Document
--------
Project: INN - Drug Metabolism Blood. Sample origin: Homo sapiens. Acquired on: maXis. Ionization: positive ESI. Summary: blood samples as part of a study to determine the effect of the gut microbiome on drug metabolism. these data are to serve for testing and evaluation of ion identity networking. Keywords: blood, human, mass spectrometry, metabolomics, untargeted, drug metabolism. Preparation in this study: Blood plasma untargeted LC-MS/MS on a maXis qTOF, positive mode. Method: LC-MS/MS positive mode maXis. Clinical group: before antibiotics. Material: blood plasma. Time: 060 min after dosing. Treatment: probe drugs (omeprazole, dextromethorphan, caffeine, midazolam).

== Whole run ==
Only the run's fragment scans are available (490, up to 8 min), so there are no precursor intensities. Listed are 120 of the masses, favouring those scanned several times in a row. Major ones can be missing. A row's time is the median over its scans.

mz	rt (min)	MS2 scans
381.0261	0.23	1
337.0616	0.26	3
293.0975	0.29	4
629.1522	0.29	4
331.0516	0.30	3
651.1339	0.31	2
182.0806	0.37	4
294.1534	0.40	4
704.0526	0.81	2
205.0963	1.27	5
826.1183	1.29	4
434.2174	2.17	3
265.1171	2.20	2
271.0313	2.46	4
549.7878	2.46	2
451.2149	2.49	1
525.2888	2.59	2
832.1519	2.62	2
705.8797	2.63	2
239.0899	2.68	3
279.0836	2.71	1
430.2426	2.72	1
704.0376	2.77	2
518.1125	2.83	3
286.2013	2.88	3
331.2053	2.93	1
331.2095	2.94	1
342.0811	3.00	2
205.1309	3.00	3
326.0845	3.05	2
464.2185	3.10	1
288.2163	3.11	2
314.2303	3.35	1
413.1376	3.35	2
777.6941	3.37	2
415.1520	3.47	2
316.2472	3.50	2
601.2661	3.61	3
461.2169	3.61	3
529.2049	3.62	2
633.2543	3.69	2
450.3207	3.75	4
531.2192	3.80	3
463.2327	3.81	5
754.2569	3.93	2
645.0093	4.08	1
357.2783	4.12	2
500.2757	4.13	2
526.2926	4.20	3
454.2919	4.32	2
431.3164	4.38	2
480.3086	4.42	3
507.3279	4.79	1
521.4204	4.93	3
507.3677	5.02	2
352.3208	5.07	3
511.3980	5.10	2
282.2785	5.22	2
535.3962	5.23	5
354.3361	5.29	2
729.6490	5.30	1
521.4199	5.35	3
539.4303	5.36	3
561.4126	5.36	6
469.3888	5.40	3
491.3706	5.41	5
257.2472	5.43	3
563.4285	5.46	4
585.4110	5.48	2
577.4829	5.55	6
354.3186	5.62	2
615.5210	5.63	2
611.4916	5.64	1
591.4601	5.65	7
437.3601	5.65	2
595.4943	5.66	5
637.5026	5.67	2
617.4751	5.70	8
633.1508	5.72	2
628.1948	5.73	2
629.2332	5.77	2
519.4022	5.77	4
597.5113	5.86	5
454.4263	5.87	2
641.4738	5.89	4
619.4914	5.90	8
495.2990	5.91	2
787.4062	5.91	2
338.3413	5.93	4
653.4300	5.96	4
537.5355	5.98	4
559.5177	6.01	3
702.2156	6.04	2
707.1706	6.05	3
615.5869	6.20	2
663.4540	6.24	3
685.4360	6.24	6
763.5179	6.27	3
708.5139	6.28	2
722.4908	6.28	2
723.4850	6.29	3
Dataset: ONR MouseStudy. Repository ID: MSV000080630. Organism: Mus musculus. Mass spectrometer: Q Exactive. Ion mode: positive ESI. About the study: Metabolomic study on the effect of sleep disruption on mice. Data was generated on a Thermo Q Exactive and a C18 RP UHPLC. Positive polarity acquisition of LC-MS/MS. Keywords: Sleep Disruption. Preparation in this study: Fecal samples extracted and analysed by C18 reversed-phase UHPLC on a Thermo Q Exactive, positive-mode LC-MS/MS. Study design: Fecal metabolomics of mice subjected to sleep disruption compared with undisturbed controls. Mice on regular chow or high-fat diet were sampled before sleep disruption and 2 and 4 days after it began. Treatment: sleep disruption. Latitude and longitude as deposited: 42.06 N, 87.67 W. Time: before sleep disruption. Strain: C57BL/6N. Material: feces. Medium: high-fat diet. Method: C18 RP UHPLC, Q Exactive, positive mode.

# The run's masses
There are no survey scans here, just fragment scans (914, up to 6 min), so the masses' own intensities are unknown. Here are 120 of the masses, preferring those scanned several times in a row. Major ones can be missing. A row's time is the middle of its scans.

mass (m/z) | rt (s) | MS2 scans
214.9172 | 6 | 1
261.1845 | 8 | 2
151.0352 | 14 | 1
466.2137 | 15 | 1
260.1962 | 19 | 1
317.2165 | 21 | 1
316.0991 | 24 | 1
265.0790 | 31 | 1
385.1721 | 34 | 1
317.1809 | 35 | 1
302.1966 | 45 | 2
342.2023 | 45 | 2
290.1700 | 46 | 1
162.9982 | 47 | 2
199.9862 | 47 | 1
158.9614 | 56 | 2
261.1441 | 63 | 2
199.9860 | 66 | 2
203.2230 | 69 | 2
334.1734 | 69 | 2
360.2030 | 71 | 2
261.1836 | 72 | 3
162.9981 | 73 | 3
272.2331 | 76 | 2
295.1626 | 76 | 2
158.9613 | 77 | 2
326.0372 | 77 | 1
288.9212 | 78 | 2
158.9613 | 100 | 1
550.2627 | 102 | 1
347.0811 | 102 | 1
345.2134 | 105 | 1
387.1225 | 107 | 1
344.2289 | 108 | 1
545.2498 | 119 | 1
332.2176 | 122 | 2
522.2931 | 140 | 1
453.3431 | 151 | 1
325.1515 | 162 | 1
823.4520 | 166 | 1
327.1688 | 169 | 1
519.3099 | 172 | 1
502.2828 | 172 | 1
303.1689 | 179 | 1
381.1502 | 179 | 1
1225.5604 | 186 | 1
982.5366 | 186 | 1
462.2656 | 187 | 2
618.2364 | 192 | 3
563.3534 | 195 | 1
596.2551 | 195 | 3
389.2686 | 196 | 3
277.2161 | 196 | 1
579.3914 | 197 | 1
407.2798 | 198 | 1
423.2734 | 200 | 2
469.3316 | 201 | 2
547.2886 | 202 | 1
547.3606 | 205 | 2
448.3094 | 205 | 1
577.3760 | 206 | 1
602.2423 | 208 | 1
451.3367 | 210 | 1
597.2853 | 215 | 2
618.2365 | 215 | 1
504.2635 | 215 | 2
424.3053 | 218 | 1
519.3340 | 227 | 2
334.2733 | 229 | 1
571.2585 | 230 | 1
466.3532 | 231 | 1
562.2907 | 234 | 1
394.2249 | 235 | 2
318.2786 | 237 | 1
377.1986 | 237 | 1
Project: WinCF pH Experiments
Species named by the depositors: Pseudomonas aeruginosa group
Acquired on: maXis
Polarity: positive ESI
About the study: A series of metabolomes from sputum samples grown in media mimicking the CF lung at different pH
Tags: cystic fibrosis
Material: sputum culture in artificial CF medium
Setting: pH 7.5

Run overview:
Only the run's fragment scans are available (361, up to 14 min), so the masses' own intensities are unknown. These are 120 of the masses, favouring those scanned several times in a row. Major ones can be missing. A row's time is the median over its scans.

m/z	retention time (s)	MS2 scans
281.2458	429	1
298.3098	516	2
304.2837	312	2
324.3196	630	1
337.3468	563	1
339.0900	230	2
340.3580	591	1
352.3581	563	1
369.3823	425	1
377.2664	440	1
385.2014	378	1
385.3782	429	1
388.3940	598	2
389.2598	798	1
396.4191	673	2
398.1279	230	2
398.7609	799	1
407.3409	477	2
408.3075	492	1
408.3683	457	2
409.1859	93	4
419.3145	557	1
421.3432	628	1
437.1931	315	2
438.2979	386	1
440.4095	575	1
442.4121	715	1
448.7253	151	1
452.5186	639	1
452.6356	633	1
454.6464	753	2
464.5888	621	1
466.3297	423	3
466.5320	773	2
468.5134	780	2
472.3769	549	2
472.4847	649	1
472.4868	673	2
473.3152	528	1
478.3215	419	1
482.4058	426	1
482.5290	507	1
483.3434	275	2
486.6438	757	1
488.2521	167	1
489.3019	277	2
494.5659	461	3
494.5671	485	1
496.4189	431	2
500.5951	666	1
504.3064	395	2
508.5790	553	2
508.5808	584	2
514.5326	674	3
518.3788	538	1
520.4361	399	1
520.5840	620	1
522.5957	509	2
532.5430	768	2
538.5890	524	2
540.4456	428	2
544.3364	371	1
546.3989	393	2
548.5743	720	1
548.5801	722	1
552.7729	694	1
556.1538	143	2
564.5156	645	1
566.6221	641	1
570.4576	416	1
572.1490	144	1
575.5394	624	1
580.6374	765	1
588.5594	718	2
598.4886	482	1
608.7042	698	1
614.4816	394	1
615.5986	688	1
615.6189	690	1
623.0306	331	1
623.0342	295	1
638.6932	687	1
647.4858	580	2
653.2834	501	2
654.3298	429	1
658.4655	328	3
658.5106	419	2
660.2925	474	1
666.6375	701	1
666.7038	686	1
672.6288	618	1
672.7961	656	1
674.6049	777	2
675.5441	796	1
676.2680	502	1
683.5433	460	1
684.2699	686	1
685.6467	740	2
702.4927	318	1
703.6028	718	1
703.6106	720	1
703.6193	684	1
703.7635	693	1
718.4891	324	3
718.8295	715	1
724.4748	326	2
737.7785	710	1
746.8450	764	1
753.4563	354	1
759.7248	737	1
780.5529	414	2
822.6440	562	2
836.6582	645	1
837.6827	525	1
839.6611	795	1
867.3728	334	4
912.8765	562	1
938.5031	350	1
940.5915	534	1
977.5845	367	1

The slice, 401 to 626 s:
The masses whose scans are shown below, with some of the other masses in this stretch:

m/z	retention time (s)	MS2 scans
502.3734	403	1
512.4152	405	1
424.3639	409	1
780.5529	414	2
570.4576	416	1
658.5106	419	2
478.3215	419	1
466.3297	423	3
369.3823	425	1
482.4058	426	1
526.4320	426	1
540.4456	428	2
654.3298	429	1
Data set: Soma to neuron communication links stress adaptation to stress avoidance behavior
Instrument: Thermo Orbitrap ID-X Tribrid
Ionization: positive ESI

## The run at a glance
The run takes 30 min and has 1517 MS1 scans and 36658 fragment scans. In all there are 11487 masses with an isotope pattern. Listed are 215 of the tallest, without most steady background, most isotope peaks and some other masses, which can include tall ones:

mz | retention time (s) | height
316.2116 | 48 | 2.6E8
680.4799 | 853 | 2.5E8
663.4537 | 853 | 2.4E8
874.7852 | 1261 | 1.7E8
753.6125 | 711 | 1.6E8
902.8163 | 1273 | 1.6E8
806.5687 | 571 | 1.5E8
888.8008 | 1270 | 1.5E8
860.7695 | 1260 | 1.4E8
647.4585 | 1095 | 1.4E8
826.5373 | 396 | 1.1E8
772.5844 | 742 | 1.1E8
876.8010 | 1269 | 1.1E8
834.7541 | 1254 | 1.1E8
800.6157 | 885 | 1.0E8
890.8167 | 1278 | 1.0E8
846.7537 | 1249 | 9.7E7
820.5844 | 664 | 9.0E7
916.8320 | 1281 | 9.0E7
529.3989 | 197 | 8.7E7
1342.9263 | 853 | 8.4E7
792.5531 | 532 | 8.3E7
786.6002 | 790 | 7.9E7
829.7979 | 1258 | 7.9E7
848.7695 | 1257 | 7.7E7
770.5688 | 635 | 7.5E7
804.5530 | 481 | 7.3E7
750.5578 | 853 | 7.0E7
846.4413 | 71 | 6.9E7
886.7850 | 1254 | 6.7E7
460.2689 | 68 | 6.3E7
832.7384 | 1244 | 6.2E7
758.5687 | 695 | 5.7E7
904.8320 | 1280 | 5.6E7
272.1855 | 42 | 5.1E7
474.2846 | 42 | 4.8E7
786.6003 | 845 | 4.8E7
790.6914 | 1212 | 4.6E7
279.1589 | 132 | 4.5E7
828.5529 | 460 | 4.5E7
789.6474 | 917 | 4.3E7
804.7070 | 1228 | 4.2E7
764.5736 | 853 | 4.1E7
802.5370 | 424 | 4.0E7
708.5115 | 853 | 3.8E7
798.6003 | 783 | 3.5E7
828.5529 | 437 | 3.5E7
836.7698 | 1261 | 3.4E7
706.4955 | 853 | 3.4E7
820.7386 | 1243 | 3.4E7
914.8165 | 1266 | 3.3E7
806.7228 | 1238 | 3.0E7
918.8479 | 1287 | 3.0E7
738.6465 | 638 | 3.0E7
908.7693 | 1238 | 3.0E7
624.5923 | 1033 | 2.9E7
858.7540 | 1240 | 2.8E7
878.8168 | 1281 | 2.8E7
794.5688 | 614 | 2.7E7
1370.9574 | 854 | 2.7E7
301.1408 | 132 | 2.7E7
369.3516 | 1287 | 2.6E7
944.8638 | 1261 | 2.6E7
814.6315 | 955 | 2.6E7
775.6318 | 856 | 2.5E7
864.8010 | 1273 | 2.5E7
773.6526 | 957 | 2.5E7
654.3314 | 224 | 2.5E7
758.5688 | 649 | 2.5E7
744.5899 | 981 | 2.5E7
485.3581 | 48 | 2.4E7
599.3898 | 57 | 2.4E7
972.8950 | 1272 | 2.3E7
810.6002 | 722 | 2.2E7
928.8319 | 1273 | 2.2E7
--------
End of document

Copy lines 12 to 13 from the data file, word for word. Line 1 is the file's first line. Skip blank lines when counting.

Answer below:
294.1534	0.40	4
704.0526	0.81	2